I think that art and science are trying to do the same thing – they are trying to take you into an area of the unknown and make you feel comfortable with being there
Gavin Rain was born and grew up in Cape Town.
He has painted since childhood and started with pointillism in 2003. Influences include Seurat, the Russian Avant garde art of the 1900’s and many architects. He originally intended to study architecture in the hope of combining his two interests - art and mathematics - but ended up obtaining a degree in Neuropsychology at the University of Cape Town before studying art the Ruth Prowse School of Art.
In 2011 Rain participated in the 54th Venice Biennale at the Republic of Costa Rica pavilion with a portrait of Nobel Peace Prize winner Aung San Suu Kyi and again in 2013 at the Republic of Bangladesh pavilion with a work entitled ‘Lena’.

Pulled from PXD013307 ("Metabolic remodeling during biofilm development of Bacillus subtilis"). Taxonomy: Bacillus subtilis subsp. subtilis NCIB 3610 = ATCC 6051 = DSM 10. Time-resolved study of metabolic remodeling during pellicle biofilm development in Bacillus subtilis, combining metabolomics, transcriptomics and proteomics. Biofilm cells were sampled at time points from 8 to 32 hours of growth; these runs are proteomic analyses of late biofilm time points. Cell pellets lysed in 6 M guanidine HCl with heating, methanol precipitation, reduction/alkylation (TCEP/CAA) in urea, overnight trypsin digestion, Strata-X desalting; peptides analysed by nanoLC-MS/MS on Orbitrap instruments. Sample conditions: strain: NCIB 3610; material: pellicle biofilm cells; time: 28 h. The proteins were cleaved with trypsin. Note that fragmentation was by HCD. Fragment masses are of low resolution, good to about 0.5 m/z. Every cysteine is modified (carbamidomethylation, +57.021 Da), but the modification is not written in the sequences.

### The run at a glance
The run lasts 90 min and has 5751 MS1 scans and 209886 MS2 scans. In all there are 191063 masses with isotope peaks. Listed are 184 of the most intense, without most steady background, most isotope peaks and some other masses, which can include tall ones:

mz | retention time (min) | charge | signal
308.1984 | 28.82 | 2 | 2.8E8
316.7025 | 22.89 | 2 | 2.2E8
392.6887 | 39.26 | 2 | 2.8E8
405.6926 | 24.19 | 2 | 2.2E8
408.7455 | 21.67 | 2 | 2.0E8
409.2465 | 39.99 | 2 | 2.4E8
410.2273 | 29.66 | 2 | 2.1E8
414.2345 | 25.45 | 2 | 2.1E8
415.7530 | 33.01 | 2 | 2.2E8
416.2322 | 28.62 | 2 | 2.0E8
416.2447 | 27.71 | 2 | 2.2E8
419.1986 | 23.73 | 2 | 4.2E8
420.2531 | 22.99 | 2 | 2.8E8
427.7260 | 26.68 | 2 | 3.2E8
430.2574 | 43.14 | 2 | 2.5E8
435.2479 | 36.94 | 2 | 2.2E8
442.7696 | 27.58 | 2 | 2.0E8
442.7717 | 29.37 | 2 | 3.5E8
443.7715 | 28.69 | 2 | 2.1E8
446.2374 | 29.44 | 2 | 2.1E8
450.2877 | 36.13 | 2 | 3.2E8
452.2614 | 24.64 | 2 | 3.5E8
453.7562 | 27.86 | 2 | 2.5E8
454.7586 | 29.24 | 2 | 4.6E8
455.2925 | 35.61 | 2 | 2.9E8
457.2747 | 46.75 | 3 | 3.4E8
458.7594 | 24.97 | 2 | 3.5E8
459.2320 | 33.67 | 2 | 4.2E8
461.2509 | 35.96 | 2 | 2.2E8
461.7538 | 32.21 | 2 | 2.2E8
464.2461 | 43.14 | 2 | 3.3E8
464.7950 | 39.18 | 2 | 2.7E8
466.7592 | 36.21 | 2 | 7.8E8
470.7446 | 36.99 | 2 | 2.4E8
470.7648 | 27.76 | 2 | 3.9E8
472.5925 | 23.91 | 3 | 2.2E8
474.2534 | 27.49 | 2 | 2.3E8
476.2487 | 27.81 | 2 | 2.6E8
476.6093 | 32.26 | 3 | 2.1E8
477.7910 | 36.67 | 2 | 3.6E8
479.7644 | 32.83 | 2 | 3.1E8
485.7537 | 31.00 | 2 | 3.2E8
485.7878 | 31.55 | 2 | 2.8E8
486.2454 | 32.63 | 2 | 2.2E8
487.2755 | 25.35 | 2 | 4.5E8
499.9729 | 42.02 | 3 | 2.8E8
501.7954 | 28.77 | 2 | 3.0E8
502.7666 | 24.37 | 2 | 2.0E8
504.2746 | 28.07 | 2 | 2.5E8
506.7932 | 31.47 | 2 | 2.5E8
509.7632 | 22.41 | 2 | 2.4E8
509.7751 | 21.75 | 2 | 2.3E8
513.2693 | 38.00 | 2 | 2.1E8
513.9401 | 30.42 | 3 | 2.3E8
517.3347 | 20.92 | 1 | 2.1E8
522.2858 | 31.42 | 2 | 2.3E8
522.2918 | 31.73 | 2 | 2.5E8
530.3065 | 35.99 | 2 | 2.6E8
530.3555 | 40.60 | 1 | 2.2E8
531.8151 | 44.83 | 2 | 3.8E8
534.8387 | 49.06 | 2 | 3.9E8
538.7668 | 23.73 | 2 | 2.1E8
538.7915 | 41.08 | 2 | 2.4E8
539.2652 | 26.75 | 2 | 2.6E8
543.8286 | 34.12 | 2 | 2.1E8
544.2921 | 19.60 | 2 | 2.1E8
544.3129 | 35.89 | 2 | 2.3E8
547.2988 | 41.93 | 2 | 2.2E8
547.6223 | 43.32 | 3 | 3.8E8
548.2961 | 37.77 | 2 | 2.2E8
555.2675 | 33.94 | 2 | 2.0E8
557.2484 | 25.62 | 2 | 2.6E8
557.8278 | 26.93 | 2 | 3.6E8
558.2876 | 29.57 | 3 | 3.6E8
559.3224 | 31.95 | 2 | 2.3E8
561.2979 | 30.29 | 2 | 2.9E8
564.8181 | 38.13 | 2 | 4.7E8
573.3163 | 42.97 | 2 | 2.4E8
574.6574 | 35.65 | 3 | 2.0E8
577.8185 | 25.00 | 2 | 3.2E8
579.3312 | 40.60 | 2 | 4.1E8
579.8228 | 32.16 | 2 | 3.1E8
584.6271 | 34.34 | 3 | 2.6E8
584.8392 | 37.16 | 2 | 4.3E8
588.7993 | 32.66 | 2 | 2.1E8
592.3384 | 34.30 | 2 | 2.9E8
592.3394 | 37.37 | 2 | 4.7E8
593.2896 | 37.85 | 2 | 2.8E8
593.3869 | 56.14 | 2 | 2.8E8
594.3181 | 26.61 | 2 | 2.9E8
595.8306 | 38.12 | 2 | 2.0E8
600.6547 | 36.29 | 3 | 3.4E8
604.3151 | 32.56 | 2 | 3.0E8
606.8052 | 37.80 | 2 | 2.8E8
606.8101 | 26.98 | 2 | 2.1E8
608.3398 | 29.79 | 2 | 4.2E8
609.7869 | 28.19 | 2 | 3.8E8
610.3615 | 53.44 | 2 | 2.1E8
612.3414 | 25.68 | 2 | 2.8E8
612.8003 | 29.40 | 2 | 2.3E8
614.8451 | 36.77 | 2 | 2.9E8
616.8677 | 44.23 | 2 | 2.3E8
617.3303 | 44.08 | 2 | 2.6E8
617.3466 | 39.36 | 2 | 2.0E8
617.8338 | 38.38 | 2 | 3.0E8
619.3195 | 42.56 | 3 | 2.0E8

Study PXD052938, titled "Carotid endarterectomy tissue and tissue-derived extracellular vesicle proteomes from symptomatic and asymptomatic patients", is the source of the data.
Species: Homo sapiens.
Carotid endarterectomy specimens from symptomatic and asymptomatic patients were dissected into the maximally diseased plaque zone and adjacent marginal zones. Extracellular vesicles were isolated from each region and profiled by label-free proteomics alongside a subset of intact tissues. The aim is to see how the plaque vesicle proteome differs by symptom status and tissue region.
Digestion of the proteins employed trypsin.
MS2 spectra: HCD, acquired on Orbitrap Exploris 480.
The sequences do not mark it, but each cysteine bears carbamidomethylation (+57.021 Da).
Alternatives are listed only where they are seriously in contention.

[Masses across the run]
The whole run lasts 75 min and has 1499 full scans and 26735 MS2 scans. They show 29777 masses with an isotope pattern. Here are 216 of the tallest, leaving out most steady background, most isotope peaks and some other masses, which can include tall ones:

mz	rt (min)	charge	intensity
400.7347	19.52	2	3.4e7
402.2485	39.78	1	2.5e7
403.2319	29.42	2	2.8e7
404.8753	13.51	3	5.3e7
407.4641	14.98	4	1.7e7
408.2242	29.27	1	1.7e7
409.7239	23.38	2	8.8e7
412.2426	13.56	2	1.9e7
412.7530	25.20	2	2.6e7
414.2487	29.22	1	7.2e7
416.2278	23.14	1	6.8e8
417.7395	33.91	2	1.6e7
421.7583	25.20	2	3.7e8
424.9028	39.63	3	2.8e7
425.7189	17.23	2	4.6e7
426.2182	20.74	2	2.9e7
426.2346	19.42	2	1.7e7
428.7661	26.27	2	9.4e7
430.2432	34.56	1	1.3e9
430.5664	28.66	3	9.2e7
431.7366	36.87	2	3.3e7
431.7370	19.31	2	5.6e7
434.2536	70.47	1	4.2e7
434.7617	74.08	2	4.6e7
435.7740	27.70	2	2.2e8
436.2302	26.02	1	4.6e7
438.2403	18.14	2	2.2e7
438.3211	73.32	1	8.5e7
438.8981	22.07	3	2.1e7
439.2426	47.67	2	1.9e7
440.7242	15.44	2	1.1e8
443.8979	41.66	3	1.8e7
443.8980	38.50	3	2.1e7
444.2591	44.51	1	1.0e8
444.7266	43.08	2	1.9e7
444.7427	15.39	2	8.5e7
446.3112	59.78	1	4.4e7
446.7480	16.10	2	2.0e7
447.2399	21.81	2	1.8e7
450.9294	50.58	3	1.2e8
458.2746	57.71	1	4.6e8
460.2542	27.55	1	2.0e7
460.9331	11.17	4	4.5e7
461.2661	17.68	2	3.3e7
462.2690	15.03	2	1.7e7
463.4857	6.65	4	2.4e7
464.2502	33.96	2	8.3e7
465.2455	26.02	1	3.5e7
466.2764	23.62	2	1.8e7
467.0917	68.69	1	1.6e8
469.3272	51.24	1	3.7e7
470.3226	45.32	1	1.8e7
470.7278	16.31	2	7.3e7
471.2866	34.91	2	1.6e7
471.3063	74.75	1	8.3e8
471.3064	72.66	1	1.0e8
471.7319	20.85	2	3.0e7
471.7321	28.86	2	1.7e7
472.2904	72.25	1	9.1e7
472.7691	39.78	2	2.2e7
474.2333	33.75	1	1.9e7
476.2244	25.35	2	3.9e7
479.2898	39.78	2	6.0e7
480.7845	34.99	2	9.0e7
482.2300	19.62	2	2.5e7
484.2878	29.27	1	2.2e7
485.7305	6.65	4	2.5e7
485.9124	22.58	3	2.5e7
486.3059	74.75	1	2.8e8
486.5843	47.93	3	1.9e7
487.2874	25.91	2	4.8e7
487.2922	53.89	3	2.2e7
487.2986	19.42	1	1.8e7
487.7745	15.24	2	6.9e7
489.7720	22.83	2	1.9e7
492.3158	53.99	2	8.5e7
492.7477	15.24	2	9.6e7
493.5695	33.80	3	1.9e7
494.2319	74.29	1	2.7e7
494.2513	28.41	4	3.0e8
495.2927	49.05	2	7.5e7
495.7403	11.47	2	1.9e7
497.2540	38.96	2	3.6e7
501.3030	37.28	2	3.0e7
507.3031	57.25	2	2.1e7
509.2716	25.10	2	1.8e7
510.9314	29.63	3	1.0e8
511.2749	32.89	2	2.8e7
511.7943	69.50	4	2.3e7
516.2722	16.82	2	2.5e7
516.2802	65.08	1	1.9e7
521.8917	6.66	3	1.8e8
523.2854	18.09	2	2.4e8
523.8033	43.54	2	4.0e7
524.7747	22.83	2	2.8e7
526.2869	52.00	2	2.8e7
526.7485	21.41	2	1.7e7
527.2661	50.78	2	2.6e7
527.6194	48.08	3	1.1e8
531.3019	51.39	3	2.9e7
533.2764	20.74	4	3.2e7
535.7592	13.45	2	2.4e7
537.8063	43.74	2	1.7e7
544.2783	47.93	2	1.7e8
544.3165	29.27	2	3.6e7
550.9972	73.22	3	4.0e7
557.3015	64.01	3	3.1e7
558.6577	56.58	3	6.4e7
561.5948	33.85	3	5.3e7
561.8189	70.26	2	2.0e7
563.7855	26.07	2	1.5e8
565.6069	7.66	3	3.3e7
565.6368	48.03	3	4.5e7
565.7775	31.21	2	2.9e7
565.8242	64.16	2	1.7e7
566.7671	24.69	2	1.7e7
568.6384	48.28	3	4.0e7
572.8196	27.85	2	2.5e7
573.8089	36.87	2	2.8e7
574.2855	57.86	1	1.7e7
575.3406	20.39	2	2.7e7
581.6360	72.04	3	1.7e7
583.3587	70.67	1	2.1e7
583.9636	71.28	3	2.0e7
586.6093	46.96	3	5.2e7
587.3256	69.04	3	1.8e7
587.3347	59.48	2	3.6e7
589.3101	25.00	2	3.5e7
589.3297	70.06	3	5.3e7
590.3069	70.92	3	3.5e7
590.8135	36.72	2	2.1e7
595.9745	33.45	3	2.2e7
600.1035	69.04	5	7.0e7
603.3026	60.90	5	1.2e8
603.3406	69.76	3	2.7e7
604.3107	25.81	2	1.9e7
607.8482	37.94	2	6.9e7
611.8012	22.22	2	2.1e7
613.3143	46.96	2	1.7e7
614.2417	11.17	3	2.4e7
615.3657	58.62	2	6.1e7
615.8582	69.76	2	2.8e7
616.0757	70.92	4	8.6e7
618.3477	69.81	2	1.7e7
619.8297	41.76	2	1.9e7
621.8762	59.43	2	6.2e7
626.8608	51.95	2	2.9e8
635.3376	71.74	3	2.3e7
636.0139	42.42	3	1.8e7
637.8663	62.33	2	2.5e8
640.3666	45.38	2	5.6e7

Rain’s objective is to allow the viewer to perceive the convergence of two opposing pictorial styles: the abstractness of the colourful concentric circles that thicken into dense dots in relief, and the figurative aspect of the image that is defined by the sum of these same dots as the viewer takes a few steps back. It is in this backing-off that the artist’s intended message lies: in order to acquire awareness of something that is concealed yet right in front of your eyes, or hidden in plain sight, you must distance yourself by moving backwards. We should view the big picture, the whole, without being too concerned about isolated events or individual points of view. As Gestalt psychology sustains, the whole is greater than the sum of the parts.